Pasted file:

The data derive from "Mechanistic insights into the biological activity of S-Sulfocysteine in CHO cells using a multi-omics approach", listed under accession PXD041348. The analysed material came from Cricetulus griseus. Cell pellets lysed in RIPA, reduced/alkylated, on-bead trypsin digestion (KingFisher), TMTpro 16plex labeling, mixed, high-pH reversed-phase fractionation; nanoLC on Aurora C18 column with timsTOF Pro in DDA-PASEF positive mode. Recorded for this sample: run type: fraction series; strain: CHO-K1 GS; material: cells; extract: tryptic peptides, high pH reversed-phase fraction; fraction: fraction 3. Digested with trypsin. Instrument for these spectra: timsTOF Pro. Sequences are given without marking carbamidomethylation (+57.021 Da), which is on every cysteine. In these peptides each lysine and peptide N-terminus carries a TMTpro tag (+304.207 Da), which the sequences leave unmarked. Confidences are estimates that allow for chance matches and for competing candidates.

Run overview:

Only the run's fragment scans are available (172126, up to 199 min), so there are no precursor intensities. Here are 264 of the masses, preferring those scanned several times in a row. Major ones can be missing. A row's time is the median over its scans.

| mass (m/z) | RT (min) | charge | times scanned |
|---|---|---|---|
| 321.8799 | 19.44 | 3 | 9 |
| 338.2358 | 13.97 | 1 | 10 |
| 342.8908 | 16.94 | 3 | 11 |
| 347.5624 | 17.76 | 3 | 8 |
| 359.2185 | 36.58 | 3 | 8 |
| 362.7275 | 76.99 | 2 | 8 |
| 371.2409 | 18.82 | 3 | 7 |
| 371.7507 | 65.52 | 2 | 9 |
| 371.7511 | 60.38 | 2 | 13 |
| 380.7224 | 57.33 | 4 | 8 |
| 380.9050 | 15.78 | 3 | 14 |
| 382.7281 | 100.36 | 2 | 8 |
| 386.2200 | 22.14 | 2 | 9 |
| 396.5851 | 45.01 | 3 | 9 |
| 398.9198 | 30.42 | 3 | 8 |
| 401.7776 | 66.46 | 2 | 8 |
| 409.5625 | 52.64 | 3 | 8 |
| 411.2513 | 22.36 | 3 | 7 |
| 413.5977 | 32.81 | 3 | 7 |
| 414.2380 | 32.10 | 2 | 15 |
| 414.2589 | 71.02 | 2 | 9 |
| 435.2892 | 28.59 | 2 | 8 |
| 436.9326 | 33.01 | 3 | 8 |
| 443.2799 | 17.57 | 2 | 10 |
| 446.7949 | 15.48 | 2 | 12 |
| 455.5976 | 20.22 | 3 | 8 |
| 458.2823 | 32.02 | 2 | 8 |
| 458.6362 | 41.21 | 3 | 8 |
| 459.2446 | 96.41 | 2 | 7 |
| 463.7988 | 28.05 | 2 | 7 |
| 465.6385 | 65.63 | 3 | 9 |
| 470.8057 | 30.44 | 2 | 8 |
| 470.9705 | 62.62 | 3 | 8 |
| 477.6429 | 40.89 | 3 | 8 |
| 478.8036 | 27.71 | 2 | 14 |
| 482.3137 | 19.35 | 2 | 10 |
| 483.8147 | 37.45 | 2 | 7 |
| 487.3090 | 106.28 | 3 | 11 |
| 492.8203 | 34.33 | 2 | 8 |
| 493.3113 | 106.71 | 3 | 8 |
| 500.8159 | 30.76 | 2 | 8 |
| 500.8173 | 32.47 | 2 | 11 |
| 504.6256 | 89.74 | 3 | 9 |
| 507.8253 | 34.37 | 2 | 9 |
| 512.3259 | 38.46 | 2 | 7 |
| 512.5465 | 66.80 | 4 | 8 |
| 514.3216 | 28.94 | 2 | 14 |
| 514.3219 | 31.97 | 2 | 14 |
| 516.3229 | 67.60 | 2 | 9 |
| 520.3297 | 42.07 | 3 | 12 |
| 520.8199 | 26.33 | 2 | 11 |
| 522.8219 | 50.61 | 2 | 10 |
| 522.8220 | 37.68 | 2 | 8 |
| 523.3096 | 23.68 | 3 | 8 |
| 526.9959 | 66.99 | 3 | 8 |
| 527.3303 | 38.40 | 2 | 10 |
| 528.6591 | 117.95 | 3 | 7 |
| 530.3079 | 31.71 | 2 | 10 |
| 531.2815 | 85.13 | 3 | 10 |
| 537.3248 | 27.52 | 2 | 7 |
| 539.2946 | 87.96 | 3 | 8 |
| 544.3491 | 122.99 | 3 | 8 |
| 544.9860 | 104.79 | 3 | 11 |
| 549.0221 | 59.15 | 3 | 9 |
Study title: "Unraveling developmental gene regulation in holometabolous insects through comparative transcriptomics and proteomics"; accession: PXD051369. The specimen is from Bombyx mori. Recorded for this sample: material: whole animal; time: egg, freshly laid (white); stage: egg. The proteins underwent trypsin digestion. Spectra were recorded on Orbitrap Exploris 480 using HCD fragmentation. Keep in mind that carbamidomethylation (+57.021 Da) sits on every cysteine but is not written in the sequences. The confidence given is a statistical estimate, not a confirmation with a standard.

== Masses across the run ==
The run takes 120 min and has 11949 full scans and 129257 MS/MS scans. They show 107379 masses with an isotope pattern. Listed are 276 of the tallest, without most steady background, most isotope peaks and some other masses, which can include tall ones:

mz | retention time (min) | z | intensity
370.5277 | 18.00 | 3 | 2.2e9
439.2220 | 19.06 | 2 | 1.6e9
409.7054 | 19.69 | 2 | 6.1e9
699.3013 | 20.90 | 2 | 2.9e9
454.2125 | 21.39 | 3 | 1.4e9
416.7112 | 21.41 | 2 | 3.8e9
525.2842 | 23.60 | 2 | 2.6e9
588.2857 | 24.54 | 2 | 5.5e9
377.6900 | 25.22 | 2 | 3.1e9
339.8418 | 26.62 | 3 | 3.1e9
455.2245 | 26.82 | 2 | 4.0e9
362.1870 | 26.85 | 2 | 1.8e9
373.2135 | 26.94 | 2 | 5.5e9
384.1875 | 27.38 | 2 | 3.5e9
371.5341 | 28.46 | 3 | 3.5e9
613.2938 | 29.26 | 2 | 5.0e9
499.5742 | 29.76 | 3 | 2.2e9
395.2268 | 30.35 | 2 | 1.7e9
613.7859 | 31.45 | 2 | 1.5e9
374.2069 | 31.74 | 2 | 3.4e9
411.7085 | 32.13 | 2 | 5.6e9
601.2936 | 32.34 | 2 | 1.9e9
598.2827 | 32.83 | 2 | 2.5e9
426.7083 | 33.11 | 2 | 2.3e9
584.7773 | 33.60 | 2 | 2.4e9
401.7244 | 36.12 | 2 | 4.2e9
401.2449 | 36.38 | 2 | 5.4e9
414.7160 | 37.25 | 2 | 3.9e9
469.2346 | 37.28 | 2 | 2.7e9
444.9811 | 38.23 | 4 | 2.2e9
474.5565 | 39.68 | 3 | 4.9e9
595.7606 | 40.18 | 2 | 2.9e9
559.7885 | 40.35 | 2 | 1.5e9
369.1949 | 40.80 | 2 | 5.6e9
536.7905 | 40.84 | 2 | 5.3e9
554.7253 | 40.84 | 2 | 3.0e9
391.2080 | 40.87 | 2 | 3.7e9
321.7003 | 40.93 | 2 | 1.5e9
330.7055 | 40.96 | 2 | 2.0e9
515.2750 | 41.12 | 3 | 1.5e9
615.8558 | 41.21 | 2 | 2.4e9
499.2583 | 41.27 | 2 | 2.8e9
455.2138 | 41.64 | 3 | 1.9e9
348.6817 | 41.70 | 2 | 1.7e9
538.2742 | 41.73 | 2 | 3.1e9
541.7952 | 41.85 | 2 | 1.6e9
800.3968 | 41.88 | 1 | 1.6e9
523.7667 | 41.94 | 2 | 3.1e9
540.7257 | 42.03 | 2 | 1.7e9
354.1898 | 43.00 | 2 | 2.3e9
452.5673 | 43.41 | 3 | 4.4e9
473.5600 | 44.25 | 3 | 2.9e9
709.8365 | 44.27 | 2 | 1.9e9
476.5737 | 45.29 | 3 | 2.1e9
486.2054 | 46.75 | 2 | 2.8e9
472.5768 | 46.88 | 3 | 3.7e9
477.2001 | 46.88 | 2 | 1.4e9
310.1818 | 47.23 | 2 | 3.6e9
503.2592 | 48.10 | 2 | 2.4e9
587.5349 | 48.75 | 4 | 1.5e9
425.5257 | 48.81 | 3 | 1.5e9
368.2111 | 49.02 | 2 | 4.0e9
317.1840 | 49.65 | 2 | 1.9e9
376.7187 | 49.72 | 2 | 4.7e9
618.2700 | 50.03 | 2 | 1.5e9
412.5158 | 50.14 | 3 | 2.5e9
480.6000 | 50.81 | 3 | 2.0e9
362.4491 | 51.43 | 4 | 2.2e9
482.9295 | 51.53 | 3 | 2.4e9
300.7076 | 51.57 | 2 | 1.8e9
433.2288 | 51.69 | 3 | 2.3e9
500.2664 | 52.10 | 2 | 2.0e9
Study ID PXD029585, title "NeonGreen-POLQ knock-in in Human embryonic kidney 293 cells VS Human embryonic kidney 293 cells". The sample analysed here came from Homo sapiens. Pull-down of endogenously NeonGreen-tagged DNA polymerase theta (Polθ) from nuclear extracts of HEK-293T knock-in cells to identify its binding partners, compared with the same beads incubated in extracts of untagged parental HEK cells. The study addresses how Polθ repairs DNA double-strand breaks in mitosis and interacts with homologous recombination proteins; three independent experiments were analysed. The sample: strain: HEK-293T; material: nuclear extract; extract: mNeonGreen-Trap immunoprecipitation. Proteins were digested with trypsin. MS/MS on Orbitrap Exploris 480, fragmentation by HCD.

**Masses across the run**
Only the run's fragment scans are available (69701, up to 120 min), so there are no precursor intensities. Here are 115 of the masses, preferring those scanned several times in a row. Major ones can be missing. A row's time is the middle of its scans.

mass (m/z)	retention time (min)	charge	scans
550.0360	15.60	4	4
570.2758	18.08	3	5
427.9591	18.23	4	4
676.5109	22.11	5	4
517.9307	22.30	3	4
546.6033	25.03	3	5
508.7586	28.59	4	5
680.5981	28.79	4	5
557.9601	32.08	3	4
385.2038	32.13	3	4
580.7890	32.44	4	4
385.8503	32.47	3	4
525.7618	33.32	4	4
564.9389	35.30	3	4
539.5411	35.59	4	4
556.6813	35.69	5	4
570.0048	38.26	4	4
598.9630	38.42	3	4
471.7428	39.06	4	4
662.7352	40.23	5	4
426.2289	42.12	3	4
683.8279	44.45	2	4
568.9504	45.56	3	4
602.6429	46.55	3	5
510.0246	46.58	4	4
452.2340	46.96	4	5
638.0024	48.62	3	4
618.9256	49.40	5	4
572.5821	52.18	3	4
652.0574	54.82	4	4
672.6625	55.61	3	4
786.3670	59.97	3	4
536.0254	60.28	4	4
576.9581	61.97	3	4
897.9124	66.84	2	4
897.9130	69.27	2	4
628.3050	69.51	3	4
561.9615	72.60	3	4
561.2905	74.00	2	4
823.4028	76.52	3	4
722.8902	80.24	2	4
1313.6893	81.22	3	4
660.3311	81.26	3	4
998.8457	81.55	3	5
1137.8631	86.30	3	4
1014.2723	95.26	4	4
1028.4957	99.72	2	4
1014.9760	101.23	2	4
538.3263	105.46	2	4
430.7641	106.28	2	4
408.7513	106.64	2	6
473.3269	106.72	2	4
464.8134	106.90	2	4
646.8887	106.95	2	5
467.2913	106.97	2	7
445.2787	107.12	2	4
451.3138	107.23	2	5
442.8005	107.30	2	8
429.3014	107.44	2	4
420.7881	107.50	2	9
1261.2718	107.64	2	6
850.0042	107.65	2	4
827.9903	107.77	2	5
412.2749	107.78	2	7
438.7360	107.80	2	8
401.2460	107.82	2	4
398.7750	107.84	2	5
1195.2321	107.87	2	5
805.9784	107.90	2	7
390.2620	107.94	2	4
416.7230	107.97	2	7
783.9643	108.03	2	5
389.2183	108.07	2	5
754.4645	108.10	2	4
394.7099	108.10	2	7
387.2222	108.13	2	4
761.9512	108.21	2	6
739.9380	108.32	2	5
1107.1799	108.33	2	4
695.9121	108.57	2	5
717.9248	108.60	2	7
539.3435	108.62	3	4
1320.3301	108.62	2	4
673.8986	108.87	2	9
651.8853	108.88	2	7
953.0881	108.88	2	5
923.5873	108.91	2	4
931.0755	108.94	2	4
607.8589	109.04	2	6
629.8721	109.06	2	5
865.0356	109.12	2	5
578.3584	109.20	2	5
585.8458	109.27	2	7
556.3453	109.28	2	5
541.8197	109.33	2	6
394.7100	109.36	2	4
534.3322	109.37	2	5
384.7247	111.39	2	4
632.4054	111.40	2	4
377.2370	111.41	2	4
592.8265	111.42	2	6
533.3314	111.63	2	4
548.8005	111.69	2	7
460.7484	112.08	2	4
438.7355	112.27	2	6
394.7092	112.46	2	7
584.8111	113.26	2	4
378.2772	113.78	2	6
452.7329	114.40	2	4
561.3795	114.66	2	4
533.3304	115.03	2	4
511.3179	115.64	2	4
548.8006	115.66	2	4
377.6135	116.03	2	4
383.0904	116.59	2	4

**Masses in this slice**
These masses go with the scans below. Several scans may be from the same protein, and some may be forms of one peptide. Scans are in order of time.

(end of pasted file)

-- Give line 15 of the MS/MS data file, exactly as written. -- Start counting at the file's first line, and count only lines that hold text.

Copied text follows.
| 380.7224 | 57.33 | 4 | 8 |